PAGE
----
The Collector

He collected stories like stamps,
gluing them in his mind’s spiral bound leaflets
and on occasion he would part those pages
brushing the dust away gingerly with his fingertips
to find they had aged, and cracked,
but more interestingly, had morphed
and only slightly resembled
the charming anecdotes they once were.
 
His stories were not usual ones
full of adversity, heroism, or moral.
Instead, they were whispers of depravity,
debauchery, and delicacy.
Loosely intertwined were blots of humor
dropped in the most indecorous places.
 
His stories were not fictional,
but they were in-credible and un-believable
to the audience of a few whom he cornered at debutante parties.
He was odd, and ofttimes avoided, but respected for his brilliance.
His hobby appalled and fascinated at the same time.
And his listeners in their black bow ties and tinsel gowns,
wide-eyed and rubber-necked,
once having eavesdropped,
would focus intently on his words, and still
remain to display disgusted looks on their faces.
 
This gentleman, with his idiosyncrasies,
like a ringmaster to circus freaks, yet
still warm and convivial,
and a restless insomniac,
made his nightly junket
into the dark passages of the world without slumber.
 
He befriended lost souls
that luck had ignored
and took their confessions, their plight
with an anthropological wryness, and
recorded them into his mind’s spiral bound leaflets
for no one’s sake or pleasure but his own.
 
He had no goal to educate his targets;
the slumberless, or the aural party voyeurs,
nor did he intend to change lives.
His tales were not wrought with sympathy.
Like a grandmother’s teacups on a shelf,
he sought different patterns, and stockpiled
not something so rare,
as something so rarely treasured.
 
But as time promoted his body,
so his yarns became tangled.
The bindings that held the pages were loose.
Some pages had drifted out into oblivion, undetected,
on the occasions he would finally sleep long enough to dream.
The gritty details which made his gems so tactile
had disintegrated and left, mostly, the core of the chronicles.
  
With little to preserve,
he fumbled to save them,
confusing the delineation between events, instead
weaving an incongruous braid of torpid remarks.
In his confusion and mournfulness,
he staggered through the shadowy sleepless underground
trying to repair the finer membranes of his memory.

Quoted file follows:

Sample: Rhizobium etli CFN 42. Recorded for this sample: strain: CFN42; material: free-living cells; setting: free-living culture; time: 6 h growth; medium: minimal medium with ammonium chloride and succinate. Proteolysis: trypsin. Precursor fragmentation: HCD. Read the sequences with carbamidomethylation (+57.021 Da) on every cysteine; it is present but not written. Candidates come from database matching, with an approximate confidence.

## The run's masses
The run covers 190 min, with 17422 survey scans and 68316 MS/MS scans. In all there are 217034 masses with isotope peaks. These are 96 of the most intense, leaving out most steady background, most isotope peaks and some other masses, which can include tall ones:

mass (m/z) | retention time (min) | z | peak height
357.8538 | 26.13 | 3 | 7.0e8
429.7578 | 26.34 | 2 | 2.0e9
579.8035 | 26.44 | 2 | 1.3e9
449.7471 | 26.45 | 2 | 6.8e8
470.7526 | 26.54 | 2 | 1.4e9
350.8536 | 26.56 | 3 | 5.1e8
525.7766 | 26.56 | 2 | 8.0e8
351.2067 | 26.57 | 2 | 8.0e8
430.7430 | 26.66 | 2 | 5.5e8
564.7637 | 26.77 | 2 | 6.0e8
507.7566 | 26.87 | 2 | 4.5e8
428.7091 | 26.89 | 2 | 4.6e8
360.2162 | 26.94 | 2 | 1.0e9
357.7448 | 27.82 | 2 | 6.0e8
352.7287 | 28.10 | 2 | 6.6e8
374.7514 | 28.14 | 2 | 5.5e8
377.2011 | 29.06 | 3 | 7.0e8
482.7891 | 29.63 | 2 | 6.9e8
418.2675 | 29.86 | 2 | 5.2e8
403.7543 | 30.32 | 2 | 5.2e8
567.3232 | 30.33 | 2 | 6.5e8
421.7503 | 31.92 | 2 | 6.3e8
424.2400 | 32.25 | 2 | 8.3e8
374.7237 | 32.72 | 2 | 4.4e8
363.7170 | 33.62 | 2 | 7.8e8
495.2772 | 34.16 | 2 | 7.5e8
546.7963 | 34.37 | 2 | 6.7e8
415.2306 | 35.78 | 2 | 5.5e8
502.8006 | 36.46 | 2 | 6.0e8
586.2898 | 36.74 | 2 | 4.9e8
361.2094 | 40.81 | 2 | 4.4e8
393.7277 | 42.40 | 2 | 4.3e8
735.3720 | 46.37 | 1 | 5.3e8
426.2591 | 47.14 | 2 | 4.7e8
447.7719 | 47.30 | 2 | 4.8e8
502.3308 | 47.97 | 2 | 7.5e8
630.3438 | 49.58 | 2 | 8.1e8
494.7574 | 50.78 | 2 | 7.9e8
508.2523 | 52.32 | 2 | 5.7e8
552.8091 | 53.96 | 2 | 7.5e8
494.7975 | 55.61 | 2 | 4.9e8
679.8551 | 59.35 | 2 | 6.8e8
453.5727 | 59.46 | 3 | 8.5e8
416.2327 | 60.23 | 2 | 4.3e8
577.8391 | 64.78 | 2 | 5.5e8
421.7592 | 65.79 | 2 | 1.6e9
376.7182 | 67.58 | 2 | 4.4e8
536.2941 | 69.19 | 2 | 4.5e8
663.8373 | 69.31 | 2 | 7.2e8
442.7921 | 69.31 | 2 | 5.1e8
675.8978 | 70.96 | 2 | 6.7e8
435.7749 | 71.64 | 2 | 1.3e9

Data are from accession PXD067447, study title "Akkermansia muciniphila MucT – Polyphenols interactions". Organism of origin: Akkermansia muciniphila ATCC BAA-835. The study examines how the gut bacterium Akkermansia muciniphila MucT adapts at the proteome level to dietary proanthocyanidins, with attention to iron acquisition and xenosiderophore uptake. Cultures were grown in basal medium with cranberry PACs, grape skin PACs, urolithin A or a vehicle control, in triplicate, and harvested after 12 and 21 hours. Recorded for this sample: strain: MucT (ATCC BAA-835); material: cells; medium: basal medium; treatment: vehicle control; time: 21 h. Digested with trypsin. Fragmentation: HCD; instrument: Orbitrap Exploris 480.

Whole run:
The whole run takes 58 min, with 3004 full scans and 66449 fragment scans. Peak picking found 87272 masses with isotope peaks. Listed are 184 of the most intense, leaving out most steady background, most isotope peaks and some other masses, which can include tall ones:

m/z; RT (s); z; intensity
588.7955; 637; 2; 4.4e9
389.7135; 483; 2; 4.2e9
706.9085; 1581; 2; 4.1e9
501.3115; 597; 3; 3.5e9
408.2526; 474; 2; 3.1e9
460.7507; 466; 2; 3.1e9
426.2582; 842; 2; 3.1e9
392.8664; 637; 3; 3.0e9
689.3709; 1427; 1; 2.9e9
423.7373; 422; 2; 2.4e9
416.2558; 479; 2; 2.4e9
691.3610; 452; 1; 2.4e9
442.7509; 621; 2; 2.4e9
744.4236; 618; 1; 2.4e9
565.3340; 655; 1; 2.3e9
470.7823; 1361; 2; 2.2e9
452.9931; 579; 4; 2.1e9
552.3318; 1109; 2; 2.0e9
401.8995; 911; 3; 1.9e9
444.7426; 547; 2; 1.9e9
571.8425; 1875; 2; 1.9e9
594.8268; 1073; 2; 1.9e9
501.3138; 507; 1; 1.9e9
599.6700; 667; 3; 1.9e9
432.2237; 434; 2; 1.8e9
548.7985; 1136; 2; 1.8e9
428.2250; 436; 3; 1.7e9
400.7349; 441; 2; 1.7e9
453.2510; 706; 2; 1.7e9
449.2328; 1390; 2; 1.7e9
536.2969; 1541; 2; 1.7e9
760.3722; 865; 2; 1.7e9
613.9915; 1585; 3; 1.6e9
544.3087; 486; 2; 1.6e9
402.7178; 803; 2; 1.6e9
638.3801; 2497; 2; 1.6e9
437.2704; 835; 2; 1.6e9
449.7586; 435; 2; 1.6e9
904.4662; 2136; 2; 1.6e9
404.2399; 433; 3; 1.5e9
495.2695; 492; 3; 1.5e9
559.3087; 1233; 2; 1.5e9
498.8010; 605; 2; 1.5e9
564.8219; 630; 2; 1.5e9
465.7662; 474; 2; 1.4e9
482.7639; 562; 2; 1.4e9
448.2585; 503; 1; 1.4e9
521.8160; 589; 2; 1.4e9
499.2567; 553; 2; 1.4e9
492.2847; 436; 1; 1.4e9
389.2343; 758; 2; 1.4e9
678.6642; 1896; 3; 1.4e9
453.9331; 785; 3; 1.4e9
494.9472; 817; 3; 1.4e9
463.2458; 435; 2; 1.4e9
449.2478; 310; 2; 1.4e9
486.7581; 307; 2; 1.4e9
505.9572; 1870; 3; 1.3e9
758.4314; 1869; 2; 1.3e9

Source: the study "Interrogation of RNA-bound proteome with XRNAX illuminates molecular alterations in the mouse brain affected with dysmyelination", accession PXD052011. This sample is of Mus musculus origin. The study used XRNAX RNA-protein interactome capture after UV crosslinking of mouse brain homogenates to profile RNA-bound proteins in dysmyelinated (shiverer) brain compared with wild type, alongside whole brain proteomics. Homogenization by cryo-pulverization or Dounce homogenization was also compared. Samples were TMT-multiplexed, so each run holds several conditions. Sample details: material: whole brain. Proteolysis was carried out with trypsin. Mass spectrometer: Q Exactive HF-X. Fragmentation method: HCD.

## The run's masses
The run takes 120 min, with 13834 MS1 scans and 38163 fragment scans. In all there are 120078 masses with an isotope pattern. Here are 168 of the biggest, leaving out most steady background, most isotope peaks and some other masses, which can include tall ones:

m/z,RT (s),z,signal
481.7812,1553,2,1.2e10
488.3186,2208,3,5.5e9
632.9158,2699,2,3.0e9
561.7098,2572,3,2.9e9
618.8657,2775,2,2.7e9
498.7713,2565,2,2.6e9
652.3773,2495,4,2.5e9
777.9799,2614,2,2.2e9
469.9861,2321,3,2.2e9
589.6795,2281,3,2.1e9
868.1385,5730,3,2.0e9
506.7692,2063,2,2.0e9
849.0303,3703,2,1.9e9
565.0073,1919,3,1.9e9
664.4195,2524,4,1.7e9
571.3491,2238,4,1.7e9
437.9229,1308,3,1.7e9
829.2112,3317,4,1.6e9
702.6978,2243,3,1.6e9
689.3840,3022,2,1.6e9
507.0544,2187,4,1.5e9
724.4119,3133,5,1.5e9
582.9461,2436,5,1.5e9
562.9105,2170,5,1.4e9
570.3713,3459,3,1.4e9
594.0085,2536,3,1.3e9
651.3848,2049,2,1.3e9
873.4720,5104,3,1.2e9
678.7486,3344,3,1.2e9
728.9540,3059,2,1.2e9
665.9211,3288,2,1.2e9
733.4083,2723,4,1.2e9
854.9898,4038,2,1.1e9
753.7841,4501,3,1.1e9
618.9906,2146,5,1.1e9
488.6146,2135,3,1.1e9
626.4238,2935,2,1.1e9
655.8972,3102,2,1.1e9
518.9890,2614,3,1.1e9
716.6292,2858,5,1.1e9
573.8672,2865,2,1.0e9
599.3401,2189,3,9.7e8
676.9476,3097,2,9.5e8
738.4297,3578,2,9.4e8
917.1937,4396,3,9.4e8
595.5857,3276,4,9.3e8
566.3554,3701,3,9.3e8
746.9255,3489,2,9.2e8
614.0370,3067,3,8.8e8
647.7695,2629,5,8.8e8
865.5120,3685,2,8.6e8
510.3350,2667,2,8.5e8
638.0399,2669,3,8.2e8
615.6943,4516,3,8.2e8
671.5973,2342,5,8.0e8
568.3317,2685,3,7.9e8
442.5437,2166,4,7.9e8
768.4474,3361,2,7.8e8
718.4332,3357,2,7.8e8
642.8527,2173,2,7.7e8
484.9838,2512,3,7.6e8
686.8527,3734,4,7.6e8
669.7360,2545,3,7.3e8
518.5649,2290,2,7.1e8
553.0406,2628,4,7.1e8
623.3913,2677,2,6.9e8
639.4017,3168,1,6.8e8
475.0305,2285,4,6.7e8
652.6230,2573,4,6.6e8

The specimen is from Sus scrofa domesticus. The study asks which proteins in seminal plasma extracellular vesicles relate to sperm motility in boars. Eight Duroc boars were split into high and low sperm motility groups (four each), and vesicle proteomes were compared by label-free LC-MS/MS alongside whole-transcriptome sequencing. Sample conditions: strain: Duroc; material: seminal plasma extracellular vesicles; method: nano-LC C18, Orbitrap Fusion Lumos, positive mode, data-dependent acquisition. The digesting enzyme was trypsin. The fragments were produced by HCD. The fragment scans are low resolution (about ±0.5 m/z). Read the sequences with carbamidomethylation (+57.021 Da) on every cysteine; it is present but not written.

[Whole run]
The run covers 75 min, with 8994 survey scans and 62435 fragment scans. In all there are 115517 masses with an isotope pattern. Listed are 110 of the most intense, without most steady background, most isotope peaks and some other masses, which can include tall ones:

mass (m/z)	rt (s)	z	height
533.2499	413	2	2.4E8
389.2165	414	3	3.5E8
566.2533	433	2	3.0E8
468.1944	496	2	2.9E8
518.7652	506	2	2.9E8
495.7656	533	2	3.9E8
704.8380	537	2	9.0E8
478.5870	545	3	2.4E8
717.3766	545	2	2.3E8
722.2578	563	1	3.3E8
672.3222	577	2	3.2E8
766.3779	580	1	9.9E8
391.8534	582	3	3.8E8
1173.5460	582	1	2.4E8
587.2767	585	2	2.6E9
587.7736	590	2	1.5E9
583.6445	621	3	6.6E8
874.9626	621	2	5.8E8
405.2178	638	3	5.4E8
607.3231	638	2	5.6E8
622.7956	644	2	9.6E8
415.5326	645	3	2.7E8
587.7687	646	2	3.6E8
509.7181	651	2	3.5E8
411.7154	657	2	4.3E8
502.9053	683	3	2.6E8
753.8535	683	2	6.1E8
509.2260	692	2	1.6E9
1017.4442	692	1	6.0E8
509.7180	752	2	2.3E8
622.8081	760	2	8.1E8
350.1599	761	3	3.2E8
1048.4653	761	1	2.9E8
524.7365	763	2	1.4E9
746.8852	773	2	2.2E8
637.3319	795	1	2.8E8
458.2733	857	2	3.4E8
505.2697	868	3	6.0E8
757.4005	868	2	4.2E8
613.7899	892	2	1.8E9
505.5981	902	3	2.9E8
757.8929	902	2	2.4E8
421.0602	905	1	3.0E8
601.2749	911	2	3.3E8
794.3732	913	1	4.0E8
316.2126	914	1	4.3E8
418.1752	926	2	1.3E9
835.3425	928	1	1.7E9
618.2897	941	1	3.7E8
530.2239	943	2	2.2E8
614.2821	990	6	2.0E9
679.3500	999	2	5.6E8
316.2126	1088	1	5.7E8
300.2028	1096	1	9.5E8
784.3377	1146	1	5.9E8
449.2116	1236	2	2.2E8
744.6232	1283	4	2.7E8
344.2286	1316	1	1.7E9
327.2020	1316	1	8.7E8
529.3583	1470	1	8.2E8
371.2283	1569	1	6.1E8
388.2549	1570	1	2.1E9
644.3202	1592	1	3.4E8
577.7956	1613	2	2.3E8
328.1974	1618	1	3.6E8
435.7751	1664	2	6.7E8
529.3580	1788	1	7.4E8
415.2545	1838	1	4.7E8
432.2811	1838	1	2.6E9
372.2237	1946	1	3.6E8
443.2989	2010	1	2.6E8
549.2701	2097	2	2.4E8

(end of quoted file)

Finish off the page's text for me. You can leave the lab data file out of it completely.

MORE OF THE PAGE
Whilst striving to re-piece events with those he’d collected from,
he’d get it wrong, and mistakenly divulge private goodies
to those who trade such secrets like currency in the underground.
His sufferance increased as those who sought to silence him
paid him in pain and harassment.
The congenial man with the sardonic wit,
trusted and revered by many social classes
and always sure to repulse with a calm and matter-of-fact demeanor,
had become useless to everyone, even himself.
 
His only choices were to forsake his quest to reclaim his joy
by retreating into his lonely apartment,
with little left to draw fondly upon
for the rest of his long nights and miserable days;
or to go full balls-out into the sooty depths
of the whores, the beggars, the addicts, the sociopaths,
the gamblers, the cheaters, drunkards, and thieves
to howl at the moon in anguish
and become one of the very objects he spent decades ogling…
Published in: on May 30, 2009 at 3:06 pm  Comments (2)  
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2 CommentsLeave a comment

  1. A poem about the worlds relatities is how i read it.
    Considering it was long it was smoothly written and easy to follow. Nice work

  2. Ooh yes. This I think is what jogged up memories of my father.

    “trying to repair the finer membranes of his memory.” Lovely alliteration and meter there.

    Near the end, I think the meter and the flow get a little clunkier than I enjoyed in the first 3/4, maybe because you were excited to finish it? Not to be too critical. It’s great. It’s very visual!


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